Circulating TTMV HPV Tumor DNA May Detect Recurrence of HPV-Driven Oropharyngeal Cancers


Research presented at the 2022 Multidisciplinary Head and Neck Cancers Symposium highlighted the potential to detect oropharyngeal cancer recurrence using circulating tumor tissue modified viral–human papillomavirus DNA.

A blood test was able to accurately predict disease recurrence using circulating tumor tissue modified viral (TTMV)–human papillomavirus (HPV) DNA among patients treated for HPV-driven oropharyngeal squamous cell carcinoma, according to research presented at the 2022 Multidisciplinary Head and Neck Cancers Symposium.

The test produced a high positive predictive value (PPV) of 95% for patients who received treatment for HPV-driven oropharyngeal cancer and may detect recurrence earlier than imaging or other standard methods of recurrence monitoring.

“While detection of tumor-specific DNA circulating in a patient's bloodstream has shown potential as a powerful yet minimally invasive diagnostic tool for several cancers, this is the first study to demonstrate broad clinical utility and validity of the biomarker in HPV-driven oropharyngeal cancer,” Glenn J. Hanna, MD, director of the Center for Salivary and Rare Head and Neck Cancers at Dana-Farber Cancer Institute, and assistant professor of medicine, Harvard Medical School, Boston, Massachusetts, said in his presentation of the data.

The primary aim of the multi-institutional study is to determine the PPV of circulating TTMV-HPV DNA to determine recurrent HPV-driven oropharyngeal cancer during the surveillance period for patients.

The population of patients consisted of those treated for HPV-driven oropharyngeal cancer without distant disease and were at least 3 months after completion of standard definitive therapy. HPV status was provided by the clinician and patients also needed at least 1 TTMV-HPV DNA result found during surveillance.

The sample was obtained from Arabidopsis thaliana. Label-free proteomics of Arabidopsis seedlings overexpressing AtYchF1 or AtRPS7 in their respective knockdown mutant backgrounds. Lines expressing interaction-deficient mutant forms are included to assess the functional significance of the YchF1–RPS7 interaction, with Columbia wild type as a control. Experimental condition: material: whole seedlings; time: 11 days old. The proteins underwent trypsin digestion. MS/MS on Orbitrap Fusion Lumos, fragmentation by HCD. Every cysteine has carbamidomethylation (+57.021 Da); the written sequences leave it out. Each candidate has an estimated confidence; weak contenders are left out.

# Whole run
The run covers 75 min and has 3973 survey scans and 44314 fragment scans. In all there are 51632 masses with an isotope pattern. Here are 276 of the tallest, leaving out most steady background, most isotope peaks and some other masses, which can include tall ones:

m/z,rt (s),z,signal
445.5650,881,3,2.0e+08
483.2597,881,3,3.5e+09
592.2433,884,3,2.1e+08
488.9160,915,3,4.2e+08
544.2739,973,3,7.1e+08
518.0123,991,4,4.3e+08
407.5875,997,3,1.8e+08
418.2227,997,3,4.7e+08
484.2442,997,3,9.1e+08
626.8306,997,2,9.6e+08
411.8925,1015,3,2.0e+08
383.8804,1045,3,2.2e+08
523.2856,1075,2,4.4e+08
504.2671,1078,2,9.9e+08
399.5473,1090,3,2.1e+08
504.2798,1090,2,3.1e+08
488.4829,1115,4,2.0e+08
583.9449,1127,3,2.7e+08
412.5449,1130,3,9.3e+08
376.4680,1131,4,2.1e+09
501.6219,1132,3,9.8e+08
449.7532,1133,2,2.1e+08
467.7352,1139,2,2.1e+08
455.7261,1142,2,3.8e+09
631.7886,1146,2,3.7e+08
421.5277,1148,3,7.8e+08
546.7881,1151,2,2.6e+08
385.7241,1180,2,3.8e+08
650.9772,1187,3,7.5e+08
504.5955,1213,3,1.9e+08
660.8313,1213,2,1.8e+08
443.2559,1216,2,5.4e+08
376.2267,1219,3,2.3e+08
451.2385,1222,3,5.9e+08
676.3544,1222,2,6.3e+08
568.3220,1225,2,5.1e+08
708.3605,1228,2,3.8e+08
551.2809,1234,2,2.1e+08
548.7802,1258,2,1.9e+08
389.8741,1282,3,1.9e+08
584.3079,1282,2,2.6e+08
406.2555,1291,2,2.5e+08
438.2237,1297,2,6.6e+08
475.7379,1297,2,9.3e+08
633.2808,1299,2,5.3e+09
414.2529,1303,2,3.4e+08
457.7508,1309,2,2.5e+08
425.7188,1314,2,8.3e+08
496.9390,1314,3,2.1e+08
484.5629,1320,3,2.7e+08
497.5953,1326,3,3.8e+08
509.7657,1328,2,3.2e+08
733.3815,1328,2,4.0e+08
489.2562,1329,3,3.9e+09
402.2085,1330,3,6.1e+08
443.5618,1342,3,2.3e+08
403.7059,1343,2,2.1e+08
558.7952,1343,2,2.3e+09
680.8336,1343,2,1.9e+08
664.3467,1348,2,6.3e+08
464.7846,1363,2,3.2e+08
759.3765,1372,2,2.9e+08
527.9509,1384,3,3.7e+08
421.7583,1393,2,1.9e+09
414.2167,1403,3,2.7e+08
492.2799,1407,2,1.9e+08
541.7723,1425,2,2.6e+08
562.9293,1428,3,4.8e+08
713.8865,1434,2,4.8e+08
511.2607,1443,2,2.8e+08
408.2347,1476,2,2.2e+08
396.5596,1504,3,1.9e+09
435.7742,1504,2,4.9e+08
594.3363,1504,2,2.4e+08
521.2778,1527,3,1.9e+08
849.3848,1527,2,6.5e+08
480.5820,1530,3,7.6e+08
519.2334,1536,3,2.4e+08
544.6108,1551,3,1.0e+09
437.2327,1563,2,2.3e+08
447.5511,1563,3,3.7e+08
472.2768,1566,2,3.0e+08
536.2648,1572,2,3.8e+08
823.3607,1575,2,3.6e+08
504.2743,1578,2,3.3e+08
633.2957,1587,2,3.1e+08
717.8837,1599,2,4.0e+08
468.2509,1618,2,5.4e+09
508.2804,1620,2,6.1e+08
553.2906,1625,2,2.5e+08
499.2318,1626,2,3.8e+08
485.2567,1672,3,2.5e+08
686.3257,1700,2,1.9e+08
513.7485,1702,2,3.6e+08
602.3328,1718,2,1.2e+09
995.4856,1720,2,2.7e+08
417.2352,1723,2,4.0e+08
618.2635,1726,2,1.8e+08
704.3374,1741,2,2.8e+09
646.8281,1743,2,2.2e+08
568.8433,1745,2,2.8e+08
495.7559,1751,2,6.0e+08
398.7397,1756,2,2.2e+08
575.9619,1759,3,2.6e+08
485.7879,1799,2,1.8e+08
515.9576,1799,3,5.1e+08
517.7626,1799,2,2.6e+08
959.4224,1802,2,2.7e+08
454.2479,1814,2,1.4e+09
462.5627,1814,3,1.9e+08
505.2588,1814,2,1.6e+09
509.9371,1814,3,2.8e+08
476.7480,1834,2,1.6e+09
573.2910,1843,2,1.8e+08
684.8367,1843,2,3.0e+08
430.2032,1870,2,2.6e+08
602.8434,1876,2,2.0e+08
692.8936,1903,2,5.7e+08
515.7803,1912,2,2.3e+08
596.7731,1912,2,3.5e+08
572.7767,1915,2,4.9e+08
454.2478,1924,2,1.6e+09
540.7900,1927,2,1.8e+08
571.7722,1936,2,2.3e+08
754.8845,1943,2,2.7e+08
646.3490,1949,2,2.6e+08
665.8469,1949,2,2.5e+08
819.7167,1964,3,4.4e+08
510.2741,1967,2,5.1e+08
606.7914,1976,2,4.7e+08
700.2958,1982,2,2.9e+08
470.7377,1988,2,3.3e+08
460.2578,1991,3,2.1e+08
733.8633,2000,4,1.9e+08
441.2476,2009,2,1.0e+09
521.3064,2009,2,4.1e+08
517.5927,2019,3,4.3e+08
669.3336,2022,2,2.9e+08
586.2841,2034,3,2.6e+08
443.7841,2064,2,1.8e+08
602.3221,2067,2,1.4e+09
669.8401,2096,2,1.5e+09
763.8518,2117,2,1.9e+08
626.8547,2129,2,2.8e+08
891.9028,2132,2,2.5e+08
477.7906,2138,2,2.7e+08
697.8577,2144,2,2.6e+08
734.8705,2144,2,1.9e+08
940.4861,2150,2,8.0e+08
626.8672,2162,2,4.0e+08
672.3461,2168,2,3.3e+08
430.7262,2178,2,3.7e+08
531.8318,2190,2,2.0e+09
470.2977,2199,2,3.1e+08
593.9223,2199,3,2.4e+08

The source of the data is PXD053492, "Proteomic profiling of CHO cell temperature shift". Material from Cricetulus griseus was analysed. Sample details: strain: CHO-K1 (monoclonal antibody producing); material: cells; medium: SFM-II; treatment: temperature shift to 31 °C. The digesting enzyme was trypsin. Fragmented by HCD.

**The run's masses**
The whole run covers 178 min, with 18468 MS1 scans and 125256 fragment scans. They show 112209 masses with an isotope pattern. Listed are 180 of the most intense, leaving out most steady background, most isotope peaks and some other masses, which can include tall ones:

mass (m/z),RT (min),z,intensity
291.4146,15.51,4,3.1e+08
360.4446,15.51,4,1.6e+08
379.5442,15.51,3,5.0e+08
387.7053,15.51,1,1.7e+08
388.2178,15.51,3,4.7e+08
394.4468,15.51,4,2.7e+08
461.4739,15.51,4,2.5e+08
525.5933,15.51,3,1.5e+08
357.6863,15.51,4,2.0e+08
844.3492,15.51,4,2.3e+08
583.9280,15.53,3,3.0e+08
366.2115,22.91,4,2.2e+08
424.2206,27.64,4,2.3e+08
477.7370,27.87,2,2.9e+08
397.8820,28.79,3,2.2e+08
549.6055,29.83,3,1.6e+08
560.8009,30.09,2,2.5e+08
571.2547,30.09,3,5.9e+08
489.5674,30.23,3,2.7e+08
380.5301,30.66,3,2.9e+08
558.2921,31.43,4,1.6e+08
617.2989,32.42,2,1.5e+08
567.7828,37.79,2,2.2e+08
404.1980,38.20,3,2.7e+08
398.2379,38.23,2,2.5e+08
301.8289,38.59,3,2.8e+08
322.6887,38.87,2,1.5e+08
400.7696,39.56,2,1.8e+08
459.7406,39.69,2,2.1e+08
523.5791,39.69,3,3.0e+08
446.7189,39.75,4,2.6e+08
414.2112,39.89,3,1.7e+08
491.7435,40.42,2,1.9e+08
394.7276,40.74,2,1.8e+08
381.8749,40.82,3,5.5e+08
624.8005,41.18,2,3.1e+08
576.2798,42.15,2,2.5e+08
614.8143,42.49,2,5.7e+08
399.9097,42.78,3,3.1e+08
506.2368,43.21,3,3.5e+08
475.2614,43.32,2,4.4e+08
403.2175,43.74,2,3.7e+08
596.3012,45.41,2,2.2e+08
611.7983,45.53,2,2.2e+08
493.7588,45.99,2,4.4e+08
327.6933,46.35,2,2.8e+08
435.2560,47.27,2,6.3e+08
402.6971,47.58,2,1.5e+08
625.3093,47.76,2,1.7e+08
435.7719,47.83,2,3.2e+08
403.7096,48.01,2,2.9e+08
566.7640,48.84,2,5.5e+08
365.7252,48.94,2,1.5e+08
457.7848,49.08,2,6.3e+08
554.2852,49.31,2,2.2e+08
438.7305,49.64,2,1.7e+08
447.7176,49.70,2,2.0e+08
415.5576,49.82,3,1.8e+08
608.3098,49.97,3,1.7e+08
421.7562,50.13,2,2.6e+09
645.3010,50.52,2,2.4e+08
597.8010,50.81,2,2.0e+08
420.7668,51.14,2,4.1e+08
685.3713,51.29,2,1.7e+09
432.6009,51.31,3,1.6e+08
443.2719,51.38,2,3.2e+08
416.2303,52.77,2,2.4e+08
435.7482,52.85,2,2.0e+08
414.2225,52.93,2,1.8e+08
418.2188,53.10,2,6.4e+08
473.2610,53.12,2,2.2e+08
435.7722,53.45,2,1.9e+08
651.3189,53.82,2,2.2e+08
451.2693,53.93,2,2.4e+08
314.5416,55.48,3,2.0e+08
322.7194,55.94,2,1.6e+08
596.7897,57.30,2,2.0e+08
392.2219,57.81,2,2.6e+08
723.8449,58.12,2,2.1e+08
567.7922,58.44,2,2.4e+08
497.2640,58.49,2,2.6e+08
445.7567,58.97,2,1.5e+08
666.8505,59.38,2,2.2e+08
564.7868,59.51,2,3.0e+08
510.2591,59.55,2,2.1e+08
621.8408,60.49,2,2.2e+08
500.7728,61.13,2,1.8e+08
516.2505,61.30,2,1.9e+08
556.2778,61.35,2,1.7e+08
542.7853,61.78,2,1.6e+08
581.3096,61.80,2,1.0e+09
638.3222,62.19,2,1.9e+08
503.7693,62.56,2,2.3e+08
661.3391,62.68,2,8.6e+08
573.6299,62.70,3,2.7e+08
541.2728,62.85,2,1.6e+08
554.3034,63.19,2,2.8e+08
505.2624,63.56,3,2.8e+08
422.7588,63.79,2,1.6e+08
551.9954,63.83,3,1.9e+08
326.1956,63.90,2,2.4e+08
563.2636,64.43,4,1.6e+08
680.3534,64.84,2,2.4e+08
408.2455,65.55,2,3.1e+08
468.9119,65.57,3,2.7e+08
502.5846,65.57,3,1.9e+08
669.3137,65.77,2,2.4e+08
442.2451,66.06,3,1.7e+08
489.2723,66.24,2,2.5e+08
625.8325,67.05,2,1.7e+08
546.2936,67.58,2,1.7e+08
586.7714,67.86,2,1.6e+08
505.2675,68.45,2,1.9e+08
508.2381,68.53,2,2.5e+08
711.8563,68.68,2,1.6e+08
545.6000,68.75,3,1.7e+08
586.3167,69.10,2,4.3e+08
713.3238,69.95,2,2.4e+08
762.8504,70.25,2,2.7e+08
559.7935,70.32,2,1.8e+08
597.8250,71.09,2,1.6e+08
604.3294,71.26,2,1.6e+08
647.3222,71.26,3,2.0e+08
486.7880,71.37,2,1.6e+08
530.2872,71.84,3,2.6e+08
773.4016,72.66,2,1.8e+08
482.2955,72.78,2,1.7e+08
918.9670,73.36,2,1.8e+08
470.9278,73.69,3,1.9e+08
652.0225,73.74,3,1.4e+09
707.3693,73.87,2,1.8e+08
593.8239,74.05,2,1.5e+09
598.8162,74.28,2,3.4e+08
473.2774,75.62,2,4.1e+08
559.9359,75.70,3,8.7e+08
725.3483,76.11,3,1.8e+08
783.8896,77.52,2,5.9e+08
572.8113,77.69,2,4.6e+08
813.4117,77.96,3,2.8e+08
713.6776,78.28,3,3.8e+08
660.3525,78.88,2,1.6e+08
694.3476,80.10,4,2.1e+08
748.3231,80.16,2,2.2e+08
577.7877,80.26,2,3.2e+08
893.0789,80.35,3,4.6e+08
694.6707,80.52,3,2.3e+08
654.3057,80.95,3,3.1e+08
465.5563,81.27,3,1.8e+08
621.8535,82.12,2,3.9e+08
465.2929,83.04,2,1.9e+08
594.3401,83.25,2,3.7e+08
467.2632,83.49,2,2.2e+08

The investigators compared all positive results from the study to clinical disease status reported by the provider for confirmation.

A total of 1076 test results were included in the research across 118 clinical sites. Investigators reported a median of 2 cases per site. The median age for the population was 63 years, and most patients were male (88%), had positive p16 status (99%), and had at least 1 TTMV-HPV DNA test result (78%). Twenty-two percent of the population had more than 1 test result. The median follow up was 9 months (range, 6-22).

A total of 996 tests (92.6%) were negative, with the remaining 80 (7.4%) being positive. When evaluating those who were positive, 26% had known or confirmed disease and 74% had clinically indeterminate/no evidence of disease (NED) status.

HPV16 disease was eventually identified in 55 (93%) of 59 patients with a positive TTMV-HPV DNA test result. Of the 4 remaining patients, 2 have clinically suspicious lesions and 2 remain clinical NED. All 4 patients have TTMV-HPV DNA values between 16 and 79 frg/mL. Moreover, 48% of patients with positive results and 46% with indeterminate/NED status were tested over 12 months after treatment completion.

The values between patients with active disease and those with indeterminate/NED status were relatively similar and not statistically significant, although a trend exists towards higher values in patients with active disease (P = .27).

Hanna noted that establishing a cutoff value for determining clinical detectable disease is not feasible at this moment, although he argues that newly positive test results found during surveillance should prompt further examination to identify recurrence early.

“Most patients had no other evidence of disease or clinically indeterminate disease status at the time of their first positive biomarker test. Incorporating a test for TTMV-HPV DNA into routine post-treatment follow-up can enable physicians to detect recurrent cancers earlier and allow us to start recommended interventions more quickly to improve outcomes,” Hanna explained.


Berger BM, Hanna GJ, Genden E, et al. Detection of occult recurrence using circulating HPV tumor DNA among patients treated for HPV-driven oropharyngeal squamous cell carcinoma. Presented at: 2022 Multidisciplinary Head and Neck Symposium; February 24-26, 2022; Phoenix, AZ. Abstract 3. Accessed February 24, 2022.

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